Shahbol Mirzoev voluntarily answered the call in Tajikistan, appearing for his military service last fall shortly after graduating university. By spring, the 22-year-old was paralyzed from the neck down, a victim of a brutal tradition in the Tajik military that officials seem unable to stop or even admit – hazing.
In mid-June, 28-year-old medic Usmon Gairatov, received a nine-year sentence for the violent March 6 attack and for denying Mirzoev medical treatment, Asia-Plus reported. The widely reported incident has raised awareness of the deadly practice of “dedovshchina” – ritual hazing by older conscripts – in Tajikistan’s armed forces, and prompted others to come forward with stories and disturbing videos. Although authorities have prosecuted some serious cases, activists say the culture of violence and denial in Tajikistan’s military is not changing.
Mirzoev was a conscript in Tajikistan’s Border Service, which is managed by the State Committee for National Security, the successor to the Soviet-era KGB. For the first 50 days after his injury, as Mirzoev struggled to survive, Border Service officials insisted his injuries were incurred from horsing around in the barracks and refused to contribute any funds for his medical care. “The Border Service hospital assured us that my son did not need an operation and that he could go home,” said Shahbol’s father, Numon Mirzoev.
The elder Mirzoev sold his home for $35,000 and sent his son to Russia for an operation.
Having spent all their money, the family brought Mirzoev home on May 18. He remains in a hospital in Khujand. “His condition is very bad. He has pneumonia and it is difficult for him to speak. The family hopes for his survival, but expects him to remain paralyzed,” said Abdurahmon Sharipov, the family’s lawyer. The government, including the Border Service, has since paid about $1,000 toward medical bills.
The Ministry of Defense denies the case was part of a broader trend: ministry spokesman Faridun Mahmadaliev characterized Mirzoev’s March beating as “shameful,” but insisted no cases of hazing have been reported this year.
Conscripts who have faced violence, however, paint a different picture.
“It is like a tradition,” one former conscript who recently completed his service told EurasiaNet.org. The young man was grabbed from his bed by a group of 11 people who had illegally entered his home early one morning in November 2011. The first night, he said, older service members beat him with the butt of a rifle as they stole his clothes and money. Later he was transferred to a platoon of border troops on the frontier with Uzbekistan and faced more violence.
“Nearly every day each conscript faces bullying; each day and night of my service was a nightmare. The old-timers beat you up as much as they want, no one can help you,” the former conscript said on condition of anonymity, fearing for his safety. He attributed the problem to negligence among commanders.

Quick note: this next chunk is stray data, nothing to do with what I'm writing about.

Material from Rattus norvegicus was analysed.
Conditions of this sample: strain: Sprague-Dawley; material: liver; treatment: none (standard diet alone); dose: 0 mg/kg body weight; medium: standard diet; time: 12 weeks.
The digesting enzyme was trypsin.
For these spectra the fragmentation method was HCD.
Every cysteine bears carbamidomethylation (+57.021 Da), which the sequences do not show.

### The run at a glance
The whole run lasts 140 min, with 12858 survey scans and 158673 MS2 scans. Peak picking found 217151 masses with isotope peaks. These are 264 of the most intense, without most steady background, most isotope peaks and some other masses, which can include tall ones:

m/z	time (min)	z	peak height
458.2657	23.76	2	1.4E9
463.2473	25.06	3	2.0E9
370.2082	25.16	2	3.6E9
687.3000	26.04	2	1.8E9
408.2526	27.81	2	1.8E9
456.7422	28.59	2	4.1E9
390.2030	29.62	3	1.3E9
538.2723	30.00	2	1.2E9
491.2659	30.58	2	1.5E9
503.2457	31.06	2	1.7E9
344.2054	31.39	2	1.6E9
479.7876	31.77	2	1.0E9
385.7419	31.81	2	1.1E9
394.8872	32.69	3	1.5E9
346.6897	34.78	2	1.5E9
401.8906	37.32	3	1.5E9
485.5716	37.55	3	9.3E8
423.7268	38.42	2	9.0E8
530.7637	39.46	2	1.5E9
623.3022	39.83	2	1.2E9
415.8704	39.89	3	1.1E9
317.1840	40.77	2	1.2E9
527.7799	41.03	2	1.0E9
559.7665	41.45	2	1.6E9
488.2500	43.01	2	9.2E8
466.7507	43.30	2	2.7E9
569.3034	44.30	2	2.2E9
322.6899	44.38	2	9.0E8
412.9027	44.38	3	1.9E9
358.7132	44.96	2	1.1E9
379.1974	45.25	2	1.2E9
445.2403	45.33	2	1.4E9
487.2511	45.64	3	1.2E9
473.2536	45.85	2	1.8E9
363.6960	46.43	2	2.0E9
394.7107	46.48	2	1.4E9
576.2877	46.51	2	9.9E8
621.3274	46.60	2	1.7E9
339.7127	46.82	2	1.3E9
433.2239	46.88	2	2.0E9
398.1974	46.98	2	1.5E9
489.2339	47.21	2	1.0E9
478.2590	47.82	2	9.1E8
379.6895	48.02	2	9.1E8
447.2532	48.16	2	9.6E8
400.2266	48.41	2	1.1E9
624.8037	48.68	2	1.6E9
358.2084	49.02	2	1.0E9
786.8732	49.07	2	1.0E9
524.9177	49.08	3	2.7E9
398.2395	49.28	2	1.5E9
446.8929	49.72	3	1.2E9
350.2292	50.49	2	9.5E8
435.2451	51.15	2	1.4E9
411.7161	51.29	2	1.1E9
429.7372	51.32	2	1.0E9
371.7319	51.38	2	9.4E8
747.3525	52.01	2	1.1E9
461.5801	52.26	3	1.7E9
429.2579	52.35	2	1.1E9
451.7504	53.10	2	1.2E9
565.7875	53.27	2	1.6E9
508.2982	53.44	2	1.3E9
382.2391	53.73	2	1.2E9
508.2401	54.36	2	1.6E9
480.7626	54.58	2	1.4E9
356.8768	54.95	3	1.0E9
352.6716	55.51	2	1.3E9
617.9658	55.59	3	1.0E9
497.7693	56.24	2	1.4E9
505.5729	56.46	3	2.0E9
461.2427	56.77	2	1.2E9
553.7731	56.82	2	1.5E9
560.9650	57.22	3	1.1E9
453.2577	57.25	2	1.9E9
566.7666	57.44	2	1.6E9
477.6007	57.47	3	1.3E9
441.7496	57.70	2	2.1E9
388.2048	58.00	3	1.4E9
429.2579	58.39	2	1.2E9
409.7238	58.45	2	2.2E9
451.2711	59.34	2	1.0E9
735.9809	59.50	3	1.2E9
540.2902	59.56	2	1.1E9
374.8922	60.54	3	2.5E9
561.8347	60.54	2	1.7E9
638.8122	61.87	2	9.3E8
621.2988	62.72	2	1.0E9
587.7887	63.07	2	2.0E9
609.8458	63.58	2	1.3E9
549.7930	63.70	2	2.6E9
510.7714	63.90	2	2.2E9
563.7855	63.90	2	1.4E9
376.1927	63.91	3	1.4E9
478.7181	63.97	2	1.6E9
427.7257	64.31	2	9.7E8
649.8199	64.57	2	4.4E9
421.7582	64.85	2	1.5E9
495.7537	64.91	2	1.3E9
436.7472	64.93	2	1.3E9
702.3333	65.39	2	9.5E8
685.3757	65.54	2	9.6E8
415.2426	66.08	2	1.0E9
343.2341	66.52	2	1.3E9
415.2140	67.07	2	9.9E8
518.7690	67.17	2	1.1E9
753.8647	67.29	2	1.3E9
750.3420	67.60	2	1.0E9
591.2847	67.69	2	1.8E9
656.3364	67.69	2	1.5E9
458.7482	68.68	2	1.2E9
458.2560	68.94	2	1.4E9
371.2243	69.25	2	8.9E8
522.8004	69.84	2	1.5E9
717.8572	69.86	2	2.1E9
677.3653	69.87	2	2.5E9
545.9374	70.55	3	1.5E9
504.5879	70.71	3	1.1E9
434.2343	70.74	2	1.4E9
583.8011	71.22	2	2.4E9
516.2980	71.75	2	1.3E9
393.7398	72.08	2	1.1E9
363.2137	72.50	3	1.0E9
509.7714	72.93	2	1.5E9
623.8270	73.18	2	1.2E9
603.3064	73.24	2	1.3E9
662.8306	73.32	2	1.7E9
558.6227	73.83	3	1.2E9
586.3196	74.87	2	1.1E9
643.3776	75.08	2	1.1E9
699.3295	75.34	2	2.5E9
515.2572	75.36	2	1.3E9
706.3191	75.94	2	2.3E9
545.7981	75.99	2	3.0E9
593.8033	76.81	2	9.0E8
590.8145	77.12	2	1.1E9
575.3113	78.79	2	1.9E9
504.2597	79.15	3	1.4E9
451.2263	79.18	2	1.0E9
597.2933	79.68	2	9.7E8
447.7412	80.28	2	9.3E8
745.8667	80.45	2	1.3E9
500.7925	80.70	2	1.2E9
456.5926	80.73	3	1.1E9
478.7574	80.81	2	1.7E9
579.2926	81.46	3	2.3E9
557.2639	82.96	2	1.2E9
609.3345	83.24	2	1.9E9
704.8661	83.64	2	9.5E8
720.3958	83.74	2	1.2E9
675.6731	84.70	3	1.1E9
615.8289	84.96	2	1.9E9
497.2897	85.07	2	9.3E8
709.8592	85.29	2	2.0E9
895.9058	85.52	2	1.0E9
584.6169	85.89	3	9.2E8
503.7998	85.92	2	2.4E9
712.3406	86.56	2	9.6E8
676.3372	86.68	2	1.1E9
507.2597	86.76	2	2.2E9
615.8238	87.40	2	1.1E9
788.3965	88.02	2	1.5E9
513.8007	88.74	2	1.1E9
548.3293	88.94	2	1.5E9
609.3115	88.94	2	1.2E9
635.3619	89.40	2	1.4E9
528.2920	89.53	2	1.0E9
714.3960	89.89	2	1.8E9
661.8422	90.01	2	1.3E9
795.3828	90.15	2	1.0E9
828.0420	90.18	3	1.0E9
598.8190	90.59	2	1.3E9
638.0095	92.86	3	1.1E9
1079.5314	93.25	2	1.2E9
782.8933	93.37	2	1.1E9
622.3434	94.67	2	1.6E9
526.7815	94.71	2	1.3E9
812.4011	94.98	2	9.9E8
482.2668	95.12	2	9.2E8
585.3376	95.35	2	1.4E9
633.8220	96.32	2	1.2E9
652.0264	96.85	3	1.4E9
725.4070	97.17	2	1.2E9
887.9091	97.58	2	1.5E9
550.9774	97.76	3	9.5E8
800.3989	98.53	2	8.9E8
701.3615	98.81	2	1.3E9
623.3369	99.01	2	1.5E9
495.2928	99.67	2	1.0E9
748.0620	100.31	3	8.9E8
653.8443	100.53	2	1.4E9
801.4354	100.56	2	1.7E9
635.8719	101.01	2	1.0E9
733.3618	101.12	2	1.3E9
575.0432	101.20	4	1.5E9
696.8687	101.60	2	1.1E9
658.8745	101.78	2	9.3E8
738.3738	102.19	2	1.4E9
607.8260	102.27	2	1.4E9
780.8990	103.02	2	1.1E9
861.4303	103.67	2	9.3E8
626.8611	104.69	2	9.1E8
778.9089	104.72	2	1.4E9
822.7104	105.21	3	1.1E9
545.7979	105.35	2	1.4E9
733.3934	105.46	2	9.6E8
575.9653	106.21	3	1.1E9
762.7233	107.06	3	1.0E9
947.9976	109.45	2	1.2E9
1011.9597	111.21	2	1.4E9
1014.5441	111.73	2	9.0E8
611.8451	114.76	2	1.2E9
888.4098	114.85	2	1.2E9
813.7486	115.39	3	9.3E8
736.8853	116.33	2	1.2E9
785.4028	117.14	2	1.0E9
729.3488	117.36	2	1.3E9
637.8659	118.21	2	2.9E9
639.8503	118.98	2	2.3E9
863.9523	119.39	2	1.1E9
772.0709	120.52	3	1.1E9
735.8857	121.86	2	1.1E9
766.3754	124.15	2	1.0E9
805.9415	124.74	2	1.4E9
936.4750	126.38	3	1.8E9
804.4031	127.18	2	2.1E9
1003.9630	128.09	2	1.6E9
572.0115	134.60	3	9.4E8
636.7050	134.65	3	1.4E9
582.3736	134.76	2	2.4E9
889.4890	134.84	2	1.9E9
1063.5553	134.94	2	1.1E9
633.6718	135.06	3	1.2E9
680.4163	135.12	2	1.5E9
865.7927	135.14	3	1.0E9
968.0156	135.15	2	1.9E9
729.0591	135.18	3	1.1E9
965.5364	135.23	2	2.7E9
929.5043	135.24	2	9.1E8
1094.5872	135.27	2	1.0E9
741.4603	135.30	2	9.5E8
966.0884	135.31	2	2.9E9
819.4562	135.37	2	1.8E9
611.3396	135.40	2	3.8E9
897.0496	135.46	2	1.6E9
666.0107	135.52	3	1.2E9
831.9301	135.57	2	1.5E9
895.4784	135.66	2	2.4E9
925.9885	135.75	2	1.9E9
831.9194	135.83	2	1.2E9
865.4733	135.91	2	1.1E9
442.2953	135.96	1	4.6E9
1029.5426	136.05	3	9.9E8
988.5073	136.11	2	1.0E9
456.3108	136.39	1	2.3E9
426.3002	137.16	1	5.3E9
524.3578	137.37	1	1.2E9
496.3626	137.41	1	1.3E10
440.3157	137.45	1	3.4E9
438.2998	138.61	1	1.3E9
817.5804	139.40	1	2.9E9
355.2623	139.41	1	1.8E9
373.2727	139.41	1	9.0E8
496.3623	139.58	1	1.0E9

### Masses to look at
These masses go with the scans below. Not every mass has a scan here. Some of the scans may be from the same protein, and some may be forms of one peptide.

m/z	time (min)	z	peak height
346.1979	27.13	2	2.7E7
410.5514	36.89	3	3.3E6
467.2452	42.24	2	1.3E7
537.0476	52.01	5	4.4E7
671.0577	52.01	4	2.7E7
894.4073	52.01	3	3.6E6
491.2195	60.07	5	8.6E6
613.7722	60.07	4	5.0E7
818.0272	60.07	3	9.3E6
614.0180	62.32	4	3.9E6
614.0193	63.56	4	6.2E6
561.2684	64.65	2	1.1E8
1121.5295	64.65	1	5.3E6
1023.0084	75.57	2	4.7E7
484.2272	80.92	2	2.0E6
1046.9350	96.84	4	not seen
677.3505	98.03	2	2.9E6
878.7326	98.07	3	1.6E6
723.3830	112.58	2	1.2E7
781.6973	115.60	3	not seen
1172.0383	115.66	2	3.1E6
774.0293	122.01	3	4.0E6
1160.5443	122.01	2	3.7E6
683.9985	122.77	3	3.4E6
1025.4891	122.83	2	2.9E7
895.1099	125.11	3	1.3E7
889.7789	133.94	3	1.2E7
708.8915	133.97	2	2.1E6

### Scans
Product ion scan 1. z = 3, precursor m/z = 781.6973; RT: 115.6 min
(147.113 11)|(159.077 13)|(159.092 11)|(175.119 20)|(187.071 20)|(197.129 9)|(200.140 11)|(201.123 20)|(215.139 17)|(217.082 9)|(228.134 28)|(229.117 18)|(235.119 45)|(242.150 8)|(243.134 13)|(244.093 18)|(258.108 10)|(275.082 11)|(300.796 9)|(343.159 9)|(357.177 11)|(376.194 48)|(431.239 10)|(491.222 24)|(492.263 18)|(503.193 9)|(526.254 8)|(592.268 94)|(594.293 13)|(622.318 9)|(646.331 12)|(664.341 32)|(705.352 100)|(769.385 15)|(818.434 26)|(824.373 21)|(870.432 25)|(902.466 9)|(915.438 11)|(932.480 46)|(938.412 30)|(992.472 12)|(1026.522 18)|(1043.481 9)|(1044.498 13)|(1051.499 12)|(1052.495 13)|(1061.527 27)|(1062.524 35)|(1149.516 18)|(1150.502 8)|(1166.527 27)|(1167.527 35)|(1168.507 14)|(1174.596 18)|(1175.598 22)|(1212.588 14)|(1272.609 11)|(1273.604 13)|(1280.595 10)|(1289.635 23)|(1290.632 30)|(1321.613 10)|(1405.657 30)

Such reports are widespread, and prompt parents of means to bribe their sons’ way out of service.
It is worth noting that Tajikistan is far from the only formerly Soviet republic in which dedovshchina is a problem.
Narzullo Rafiev, the deputy chief of staff at the Border Service central hospital in Dushanbe said he has never heard of routine hazing. “When I work, I see the brotherhood between all soldiers. Thus I can’t believe the existence of bullying in military platoons. If there were such bullying, I would be able to see the signs in my daily work,” Rafiev told EurasiaNet.org.
Military service is compulsory for men aged 18-27, and under Tajik legislation young men should receive an official invitation explaining where and when to report. Yet in 2012, the rights NGO Amparo published a shocking survey of hazing and forced conscription. Amparo found that 76 percent of conscripts had not received the proper call up papers and that 26 percent had been press-ganged into military service, a process known as “oblava,” or “ambush.” Shortly after publication of the report, a court order forced the closure of Amparo.
Mahmadaliev, the Defense Ministry spokesman, blamed conscripts for not reporting voluntarily. “In case of disobedience, law enforcement agencies are obliged to bring the conscript to the military commissariat on time and prevent citizens from breaking the law,” he told EurasiaNet.org.
Dilrabo Samadova, the head of Amparo until it was shut in late 2012, said authorities have prosecuted some murders, but refuse to place such incidents within the context of dedovshchina.
“A culture of impunity contributes to the rising violence in the military,” said Samadova, who now heads the Dushanbe-based Office of Civil Freedoms, an NGO focusing on rights violations in the military. “The Tajik army wants its citizens to serve, but does not provide proper living conditions and there is no guarantee that a young, healthy man will return home as healthy as he was when he left.”
Tamiris Esfandiar is the pseudonym for a Dushanbe-based journalist.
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